What Run for Something does is look to inspire and find progressive candidates for local office. The idea behind it is to channel the frustrations that many of us are feeling about things such as, I don’t know, how cool we suddenly are with elderly people dying from a virus or how completely chill we are with turning our democracy over to authoritarians.
Litman is pretty brilliant, and her strategy is one the Democratic Party should have started years ago because conservatives are focusing on down-ballot races. Professional Worst Person Steve Bannon has issued a call to his minions to seize control of the Republican Party from the bottom up:
“It’s going to be a fight, but this is a fight that must be won, we don’t have an option,” Bannon said on his show in May. “We’re going to take this back village by village … precinct by precinct.”
MAGA conservatives are also running for school boards, town councils, etc. One of the primary QAnon forums had a call at the top of the page calling for people to run for local offices. The Oath Keepers and Proud Boys are shifting their focus to local politics.
Local and state politics can have a huge impact beyond town and state borders. For proof of this, just look at what’s been going on with gerrymandering, and the sudden influx of book bannings and teacher threats that are coming out of school boards. What have Democrats done in the meantime?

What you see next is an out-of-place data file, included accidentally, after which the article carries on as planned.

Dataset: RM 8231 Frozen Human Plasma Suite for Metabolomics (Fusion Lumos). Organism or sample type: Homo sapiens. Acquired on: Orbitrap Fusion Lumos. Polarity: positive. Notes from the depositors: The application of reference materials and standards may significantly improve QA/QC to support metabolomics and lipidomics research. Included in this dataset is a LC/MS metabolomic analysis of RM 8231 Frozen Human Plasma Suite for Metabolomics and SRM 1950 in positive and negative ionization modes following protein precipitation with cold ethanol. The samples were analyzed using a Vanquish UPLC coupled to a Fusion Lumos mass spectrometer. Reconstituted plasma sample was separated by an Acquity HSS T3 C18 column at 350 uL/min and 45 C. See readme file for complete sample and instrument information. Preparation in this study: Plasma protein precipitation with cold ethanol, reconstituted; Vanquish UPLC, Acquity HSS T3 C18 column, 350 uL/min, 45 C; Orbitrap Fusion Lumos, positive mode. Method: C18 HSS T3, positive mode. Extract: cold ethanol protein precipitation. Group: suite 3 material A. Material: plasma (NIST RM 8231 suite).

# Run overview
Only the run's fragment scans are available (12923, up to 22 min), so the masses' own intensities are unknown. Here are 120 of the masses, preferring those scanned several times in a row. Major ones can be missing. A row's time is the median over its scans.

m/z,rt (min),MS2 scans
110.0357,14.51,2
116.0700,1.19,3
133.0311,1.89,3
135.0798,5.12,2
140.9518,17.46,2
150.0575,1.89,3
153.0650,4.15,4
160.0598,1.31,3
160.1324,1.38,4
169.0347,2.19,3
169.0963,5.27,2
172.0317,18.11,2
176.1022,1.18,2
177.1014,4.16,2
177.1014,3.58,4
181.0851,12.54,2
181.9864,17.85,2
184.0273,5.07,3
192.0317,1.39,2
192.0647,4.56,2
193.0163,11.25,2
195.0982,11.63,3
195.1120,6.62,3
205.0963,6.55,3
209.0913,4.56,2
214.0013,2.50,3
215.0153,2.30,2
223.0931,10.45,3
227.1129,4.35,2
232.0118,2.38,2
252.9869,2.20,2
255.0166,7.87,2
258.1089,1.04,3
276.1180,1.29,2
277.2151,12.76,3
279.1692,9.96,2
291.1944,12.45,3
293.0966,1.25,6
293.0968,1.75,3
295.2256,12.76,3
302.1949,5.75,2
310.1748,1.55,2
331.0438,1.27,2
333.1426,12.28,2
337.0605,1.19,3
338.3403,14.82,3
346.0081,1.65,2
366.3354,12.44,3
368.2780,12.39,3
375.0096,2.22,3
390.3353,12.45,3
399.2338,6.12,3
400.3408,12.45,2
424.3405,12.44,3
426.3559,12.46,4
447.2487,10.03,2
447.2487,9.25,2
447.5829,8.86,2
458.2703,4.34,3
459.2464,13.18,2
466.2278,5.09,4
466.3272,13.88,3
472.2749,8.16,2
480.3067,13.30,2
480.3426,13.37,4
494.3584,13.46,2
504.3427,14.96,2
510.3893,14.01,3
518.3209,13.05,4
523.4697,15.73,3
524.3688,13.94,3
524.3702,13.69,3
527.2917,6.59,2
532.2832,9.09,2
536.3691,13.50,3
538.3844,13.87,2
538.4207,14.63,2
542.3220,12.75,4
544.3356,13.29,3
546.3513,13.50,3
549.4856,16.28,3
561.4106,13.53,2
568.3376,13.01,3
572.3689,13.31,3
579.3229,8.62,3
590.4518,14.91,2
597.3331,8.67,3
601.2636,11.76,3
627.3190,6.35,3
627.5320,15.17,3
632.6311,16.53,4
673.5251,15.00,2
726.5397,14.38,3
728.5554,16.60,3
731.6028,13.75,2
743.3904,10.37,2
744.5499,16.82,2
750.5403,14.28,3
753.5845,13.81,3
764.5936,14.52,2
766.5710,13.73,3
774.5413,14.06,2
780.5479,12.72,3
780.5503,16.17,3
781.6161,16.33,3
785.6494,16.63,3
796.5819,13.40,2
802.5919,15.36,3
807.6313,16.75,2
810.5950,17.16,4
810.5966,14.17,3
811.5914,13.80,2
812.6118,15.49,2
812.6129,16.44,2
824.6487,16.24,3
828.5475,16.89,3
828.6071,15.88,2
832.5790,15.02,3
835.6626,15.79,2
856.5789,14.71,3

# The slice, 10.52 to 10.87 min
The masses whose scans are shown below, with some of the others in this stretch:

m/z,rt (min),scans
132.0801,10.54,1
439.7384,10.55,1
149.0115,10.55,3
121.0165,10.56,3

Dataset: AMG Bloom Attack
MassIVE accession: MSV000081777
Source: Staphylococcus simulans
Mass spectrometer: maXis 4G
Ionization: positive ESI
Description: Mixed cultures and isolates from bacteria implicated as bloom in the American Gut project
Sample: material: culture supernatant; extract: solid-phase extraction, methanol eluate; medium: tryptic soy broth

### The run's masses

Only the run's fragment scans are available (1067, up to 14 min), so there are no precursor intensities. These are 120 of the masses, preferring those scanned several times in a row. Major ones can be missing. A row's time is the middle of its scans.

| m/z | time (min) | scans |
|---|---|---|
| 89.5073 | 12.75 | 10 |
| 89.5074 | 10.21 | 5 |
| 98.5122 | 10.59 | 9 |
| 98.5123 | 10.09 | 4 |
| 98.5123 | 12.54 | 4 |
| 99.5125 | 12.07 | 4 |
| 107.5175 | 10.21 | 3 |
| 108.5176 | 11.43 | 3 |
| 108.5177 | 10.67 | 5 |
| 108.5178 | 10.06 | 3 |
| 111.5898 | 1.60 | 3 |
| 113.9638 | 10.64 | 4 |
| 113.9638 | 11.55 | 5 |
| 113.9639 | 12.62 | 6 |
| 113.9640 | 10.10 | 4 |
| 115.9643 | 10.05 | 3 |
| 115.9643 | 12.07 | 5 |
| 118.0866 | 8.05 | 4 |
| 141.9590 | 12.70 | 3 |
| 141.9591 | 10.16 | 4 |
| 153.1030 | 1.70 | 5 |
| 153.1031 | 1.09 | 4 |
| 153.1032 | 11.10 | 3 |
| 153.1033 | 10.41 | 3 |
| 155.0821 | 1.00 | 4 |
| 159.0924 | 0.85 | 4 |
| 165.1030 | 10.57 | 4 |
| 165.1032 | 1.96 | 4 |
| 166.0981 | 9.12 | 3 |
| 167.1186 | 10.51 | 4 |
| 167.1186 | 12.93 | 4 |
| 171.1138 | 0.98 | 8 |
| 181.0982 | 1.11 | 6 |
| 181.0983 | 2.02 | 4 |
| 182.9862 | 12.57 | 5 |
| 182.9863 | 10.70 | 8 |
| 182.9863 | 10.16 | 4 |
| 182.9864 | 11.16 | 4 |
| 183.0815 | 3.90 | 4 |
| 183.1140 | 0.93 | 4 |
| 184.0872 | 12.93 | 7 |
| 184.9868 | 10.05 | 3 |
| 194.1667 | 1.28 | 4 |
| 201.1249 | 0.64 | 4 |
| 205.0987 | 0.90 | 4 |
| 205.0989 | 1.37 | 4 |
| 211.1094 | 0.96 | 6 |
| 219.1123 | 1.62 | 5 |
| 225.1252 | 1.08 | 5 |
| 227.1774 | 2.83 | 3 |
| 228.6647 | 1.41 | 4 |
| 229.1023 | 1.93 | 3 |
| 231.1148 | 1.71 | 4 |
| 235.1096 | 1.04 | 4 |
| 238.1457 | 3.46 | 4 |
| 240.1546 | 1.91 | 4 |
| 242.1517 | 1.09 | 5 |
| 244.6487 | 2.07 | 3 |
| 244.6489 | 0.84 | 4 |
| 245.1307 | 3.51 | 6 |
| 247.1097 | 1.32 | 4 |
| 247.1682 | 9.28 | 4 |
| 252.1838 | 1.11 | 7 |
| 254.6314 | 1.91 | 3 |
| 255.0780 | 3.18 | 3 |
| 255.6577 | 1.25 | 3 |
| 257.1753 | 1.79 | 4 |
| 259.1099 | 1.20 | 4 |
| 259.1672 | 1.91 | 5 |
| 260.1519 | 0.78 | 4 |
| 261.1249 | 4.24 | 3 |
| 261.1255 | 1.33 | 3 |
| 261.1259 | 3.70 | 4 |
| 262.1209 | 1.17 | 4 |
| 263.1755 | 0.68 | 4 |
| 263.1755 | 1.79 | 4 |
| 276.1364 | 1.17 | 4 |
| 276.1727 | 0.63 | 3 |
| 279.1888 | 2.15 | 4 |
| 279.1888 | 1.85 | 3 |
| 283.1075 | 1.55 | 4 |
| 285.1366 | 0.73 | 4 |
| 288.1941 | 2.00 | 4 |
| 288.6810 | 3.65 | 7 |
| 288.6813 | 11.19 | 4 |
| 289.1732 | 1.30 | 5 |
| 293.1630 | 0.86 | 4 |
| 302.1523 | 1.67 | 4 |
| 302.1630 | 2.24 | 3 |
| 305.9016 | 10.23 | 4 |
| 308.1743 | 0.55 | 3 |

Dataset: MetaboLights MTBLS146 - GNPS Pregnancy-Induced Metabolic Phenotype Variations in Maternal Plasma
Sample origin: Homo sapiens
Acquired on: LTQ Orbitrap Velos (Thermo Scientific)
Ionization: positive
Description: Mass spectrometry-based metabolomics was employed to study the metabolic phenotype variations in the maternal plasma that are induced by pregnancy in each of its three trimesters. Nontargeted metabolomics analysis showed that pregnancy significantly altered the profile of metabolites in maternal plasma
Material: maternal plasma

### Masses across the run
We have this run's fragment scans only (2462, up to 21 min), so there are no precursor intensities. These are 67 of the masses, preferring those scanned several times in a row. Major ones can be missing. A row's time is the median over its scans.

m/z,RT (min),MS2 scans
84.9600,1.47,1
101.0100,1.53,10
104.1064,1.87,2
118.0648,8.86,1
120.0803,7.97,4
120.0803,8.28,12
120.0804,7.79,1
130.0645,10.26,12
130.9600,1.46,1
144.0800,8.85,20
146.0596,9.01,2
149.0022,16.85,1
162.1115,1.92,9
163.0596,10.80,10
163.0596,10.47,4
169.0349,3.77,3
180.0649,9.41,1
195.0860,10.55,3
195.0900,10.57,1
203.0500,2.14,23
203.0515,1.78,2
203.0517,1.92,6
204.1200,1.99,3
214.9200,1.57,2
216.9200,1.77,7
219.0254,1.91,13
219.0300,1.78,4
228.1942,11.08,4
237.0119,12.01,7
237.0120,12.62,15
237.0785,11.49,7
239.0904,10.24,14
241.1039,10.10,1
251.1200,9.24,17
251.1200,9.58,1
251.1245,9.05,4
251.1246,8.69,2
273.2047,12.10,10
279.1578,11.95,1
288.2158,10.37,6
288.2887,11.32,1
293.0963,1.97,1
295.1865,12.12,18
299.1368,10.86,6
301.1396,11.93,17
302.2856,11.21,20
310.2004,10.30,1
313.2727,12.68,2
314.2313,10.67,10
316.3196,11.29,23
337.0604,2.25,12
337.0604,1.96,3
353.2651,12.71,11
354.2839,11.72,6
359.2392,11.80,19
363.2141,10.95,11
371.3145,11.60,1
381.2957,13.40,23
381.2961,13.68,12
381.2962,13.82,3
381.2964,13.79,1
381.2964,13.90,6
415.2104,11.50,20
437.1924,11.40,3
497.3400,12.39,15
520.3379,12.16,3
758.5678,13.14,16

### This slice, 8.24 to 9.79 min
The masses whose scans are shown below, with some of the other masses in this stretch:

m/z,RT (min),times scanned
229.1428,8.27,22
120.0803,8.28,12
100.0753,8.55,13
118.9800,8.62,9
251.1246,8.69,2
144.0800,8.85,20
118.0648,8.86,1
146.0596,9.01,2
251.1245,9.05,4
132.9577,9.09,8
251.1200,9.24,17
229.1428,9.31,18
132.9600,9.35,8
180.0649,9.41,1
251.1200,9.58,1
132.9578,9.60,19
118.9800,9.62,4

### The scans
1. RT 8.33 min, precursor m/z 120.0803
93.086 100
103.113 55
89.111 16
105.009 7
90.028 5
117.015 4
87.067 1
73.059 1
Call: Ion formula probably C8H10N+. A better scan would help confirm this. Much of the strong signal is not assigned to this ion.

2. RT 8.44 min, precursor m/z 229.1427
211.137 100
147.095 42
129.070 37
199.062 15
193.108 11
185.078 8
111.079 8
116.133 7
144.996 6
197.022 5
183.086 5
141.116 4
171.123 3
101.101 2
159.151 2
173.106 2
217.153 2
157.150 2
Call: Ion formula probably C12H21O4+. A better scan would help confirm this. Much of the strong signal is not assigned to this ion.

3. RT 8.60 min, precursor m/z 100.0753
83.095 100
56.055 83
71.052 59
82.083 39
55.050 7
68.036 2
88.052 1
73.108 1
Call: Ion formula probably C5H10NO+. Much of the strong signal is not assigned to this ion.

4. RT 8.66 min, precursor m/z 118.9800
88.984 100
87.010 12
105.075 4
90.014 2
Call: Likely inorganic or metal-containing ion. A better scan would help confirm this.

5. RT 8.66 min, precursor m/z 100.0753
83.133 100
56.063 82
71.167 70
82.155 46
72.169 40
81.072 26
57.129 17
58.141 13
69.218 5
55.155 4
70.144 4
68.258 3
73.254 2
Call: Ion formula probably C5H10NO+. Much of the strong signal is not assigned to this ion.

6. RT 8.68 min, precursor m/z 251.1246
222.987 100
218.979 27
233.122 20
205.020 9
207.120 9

Well, largely go after what Litman calls “shiny objects.” An example of this is the $90 million blown on Amy McGrath’s senate run. A fine person, but she had no chance against Mitch McConnell. Litman said it may have made Democrats feel good to dump 100 bucks on McGrath’s campaign, but it had no impact. And Republicans keep making inroads at the local and state level.
So, Litman said, run the GOP’s game and focus on local office. She outlined all this on a recent episode of The Ezra Klein Show podcast. This is the link to the transcript but like many of Klein’s episodes, it is well worth a listen.
I won’t go into the entire thing (seriously, check it out either by reading or listening), but some of her key points include:
– Run for Something is focused mainly, but not exclusively, on younger people. This is due to this fact: Younger people are wildly underrepresented in government. As she puts it: “…30 of 50 US governors are over the age of 60. The average age in the house is 58. The average age of the Senate is 63. The median age of a school board member is 59. The median American is 38.”
– Therefore, the Democratic Party needs to build up its bench of future national figures. The town councilperson of today might be your U.S. senator tomorrow (or president!).
– Local races can be underfunded but don’t require near as much money. Your 100 bucks can go a long way.
– Younger people sometimes have a better understanding than their elderly counterparts on certain issues. The example she uses is anytime there is a hearing on something tech-related.
– Run for Something has success stories – she mentions they’ve helped to elect 637 individuals across 48 states.
The thing about the interview is it’s not just a vent session. It’s addressing our quite frightening problems facing us, but it also offers something that so many podcasts and written pieces don’t:
What to do and steps to take. And that can be inspiring.
The last word goes to Sam Cooke, in keeping with the “inspiration during tough times” theme.